As I was writing this, another person sent me a text about the Love Feast. They were excited! That meeting, like so many of the meetings we hold, was like a big rock in the societal pool of our region. We don’t know where the ripples will carry the news that Jesus is risen and alive in his people. As Paul encourages the Romans, “The God of peace will soon crush Satan under your feet.” We’re part of the campaign to redeem the world. We have another Lord and we won’t bend the knee to the latest liar who tries to usurp Jesus.

Disentangling from Addiction

When Jesus spent his “Lent” in the desert, I think he went into the wilderness to face the utter absence of anything that was familiar, to experience being saved in his vulnerability before he went back into a world fraught with attachments.

Old Foss Cemetery
Old Foss Cemetery

When I was pondering this after Ash Wednesday, I had a surprising image come up in my mind. I remembered visiting western Oklahoma with my family, the very towns in which my father grew up. Receiving that image was almost like the Holy Spirit drawing me back into the wilderness of my father’s life and the emptiness from which I came. My mind went back to the time we stood in Old Foss Cemetery. Our steps on the brittle grass invaded the hush as we explored. My father found a family plot enclosed by an old iron fence. The rusty gate creaked in the wind as big black storm clouds blew in. The place was silent, desolate, and I felt the ache of my silent, desolate  father. I felt his unmet yearning. I still feel his yearning like I felt my unmet yearning for him. I think Jesus was feeling that absence and yearning in the desert.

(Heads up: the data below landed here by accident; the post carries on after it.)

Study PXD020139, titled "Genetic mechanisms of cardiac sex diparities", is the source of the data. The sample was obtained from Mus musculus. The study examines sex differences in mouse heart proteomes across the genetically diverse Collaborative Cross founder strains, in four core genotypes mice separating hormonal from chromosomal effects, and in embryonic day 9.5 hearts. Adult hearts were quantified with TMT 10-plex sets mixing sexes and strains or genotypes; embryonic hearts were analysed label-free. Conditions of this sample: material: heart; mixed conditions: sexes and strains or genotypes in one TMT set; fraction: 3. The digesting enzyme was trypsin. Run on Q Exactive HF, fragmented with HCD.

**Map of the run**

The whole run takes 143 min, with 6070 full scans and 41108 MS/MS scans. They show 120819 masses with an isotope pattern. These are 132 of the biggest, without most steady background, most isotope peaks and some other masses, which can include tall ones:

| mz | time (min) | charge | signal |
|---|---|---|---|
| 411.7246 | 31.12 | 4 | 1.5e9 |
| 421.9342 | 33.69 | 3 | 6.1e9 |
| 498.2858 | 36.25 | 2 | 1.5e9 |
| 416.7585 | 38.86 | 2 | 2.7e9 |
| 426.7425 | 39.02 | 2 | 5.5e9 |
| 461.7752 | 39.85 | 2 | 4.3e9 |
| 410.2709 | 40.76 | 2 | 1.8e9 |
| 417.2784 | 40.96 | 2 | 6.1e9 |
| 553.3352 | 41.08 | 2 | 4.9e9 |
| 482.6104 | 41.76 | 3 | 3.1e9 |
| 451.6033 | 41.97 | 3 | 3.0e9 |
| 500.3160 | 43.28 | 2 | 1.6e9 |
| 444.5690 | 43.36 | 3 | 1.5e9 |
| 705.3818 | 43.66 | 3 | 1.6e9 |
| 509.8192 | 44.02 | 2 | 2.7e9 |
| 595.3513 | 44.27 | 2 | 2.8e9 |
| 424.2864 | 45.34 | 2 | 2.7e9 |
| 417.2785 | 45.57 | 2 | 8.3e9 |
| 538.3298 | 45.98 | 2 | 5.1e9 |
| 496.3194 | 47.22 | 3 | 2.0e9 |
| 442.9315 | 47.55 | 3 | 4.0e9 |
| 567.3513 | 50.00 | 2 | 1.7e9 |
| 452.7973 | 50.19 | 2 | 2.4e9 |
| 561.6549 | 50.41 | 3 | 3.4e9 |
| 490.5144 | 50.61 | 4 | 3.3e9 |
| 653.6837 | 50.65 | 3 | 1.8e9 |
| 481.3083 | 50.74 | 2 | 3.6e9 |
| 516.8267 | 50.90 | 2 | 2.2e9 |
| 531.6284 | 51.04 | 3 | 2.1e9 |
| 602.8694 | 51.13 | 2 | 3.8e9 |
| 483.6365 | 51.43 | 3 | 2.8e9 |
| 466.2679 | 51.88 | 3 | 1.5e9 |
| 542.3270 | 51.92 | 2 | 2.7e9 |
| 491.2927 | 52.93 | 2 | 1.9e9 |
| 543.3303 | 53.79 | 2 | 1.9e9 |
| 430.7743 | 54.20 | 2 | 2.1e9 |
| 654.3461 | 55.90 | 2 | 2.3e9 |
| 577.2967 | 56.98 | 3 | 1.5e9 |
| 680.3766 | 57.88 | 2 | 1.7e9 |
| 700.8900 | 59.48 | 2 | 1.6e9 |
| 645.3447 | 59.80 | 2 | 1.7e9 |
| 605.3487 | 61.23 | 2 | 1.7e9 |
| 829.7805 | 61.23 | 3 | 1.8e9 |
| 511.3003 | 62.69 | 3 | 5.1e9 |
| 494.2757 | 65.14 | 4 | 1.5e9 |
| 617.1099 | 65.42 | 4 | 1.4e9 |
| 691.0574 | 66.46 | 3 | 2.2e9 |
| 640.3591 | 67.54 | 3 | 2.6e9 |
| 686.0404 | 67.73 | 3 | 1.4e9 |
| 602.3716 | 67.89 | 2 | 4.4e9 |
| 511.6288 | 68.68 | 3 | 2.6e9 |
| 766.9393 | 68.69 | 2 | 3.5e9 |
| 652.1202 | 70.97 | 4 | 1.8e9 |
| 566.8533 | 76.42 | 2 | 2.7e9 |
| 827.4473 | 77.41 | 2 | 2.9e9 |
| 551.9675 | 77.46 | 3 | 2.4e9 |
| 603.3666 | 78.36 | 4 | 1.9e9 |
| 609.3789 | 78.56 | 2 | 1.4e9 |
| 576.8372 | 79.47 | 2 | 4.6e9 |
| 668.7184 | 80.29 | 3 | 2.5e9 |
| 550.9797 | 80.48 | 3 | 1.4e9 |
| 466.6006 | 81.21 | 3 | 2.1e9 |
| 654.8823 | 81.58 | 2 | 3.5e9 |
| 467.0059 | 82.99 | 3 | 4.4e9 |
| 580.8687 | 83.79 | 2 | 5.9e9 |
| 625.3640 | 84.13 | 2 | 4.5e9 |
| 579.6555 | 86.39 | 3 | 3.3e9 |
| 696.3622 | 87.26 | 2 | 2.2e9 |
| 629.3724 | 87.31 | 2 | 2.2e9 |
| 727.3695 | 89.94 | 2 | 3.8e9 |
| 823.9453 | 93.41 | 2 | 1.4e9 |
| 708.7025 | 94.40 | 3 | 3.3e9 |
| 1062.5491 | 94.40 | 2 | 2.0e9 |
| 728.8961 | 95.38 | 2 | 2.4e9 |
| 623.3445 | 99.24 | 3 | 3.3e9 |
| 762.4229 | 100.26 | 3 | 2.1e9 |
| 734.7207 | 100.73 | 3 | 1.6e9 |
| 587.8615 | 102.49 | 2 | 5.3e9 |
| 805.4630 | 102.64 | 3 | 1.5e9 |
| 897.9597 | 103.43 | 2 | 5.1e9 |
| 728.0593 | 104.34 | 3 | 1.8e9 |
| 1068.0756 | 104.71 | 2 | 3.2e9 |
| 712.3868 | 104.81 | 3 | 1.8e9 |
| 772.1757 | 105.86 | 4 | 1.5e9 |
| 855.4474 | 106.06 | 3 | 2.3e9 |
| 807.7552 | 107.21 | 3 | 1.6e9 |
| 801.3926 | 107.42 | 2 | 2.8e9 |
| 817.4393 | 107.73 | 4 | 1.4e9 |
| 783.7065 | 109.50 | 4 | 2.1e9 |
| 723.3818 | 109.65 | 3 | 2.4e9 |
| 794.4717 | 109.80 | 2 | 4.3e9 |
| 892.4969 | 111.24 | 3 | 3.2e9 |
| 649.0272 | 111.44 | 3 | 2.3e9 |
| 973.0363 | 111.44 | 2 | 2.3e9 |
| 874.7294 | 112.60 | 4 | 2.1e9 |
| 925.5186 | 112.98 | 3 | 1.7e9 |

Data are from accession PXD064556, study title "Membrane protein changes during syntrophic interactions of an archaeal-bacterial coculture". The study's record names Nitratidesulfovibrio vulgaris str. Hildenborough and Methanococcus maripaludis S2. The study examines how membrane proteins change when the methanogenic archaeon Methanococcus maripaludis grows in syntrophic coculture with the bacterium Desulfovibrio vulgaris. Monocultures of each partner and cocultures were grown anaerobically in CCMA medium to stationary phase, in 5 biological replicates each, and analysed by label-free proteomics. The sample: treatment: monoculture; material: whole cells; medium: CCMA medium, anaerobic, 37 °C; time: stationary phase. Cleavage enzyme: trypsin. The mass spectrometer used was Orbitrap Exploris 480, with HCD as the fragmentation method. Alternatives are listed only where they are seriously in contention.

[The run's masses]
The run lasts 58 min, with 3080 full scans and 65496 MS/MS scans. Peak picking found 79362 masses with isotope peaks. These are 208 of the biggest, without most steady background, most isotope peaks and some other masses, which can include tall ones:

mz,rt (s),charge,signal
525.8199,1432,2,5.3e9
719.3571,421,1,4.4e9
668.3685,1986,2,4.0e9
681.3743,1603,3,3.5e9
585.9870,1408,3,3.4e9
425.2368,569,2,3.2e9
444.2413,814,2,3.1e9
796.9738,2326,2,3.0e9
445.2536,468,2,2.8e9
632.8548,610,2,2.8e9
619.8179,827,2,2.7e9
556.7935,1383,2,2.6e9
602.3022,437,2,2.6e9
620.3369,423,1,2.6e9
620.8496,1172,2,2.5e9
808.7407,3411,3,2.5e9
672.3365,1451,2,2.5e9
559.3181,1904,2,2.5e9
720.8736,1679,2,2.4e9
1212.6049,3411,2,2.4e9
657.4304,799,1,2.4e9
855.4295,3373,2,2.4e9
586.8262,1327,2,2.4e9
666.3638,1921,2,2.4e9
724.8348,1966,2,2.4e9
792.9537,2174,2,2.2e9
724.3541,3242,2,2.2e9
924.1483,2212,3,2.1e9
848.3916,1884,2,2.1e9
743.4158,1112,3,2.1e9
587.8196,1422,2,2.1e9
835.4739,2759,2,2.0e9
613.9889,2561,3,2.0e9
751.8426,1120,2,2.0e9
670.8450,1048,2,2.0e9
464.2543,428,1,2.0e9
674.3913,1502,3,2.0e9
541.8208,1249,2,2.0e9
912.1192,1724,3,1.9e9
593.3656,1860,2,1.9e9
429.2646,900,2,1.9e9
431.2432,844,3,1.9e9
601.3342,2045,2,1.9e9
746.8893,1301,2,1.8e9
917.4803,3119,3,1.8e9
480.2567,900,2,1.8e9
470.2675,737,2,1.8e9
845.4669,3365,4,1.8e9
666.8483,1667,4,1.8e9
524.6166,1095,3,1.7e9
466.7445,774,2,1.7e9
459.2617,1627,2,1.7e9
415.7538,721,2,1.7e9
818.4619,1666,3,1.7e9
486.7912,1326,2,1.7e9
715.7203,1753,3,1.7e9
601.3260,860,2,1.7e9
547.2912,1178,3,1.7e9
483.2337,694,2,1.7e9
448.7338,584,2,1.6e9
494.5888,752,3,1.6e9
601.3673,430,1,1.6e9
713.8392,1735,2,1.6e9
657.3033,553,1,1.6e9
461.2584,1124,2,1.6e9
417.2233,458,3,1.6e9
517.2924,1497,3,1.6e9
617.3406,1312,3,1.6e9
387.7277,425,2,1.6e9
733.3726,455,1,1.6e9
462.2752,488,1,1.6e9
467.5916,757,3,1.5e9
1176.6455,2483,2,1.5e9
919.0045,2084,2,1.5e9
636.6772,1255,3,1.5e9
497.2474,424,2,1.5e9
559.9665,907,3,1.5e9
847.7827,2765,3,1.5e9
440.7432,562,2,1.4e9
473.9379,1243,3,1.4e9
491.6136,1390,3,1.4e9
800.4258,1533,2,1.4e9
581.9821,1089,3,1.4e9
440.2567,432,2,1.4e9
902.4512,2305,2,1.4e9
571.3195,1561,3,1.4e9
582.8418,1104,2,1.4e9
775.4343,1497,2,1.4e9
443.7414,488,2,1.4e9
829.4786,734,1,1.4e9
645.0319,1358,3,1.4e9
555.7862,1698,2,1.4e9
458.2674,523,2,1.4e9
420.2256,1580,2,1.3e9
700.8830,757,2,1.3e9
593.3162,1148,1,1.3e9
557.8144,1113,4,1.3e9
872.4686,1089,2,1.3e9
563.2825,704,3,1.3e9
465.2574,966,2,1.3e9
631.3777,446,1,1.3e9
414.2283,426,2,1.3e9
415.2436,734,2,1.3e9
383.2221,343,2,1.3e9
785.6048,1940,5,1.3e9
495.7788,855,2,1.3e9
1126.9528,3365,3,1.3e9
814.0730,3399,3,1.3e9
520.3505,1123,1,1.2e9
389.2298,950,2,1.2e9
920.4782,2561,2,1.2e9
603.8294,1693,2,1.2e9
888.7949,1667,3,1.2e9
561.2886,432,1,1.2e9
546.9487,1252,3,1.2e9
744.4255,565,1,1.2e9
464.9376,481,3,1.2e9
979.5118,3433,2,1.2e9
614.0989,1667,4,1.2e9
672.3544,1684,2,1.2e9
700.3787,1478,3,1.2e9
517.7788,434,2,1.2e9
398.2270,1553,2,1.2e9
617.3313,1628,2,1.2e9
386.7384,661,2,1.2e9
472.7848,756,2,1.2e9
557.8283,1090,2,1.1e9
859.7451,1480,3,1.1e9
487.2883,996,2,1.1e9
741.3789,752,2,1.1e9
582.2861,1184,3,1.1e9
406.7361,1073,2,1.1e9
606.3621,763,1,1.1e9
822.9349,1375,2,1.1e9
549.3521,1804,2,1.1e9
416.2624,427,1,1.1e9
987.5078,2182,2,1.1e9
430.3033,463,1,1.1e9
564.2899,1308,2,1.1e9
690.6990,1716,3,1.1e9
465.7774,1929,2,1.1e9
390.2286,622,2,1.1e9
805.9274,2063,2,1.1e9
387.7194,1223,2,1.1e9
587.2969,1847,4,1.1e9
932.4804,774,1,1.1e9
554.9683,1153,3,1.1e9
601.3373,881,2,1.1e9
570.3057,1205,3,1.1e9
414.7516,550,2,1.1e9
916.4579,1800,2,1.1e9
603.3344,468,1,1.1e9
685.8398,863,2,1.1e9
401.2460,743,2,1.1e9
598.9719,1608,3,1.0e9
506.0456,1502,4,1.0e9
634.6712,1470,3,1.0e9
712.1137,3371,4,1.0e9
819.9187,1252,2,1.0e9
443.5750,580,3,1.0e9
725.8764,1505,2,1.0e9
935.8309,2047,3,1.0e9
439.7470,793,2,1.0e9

I think Jesus was in the wilderness to experience the yearning all people feel and to enter the ache of their wilderness, the pain of their emptiness. And in that vulnerable place he was tempted by the devil like we all are. He went there to do battle, like we all are doing battle in our most vulnerable places where we long to attach, to be loved and to love. Most of us will do almost anything to avoid going to that hurting place, so the devil often wins the battle because we don’t even show up.

Cross at St. Andrew's Abbey, Valyermo
Cross at St. Andrew’s Abbey, Valyermo

I have been to the geographic desert many times to try to show up, to follow in the footsteps of Jesus. Not too long ago Gwen and I made a return visit to St. Andrews Abbey in Valyermo where Gwen, especially, had some significant experiences of grace as she battled her temptations with Jesus.  For most of us, spending time in the geographic desert can be rare. Our geographic deserts mostly take the form of temporary, silent, solitude in a simple yet comfortable retreat center or hermitage. For everyone, however, the desert of the heart remains unchanged. And we can visit it anytime we dare. It is not comfortable. I have visited parts in me that are like a desolate, abandoned graveyard in Oklahoma.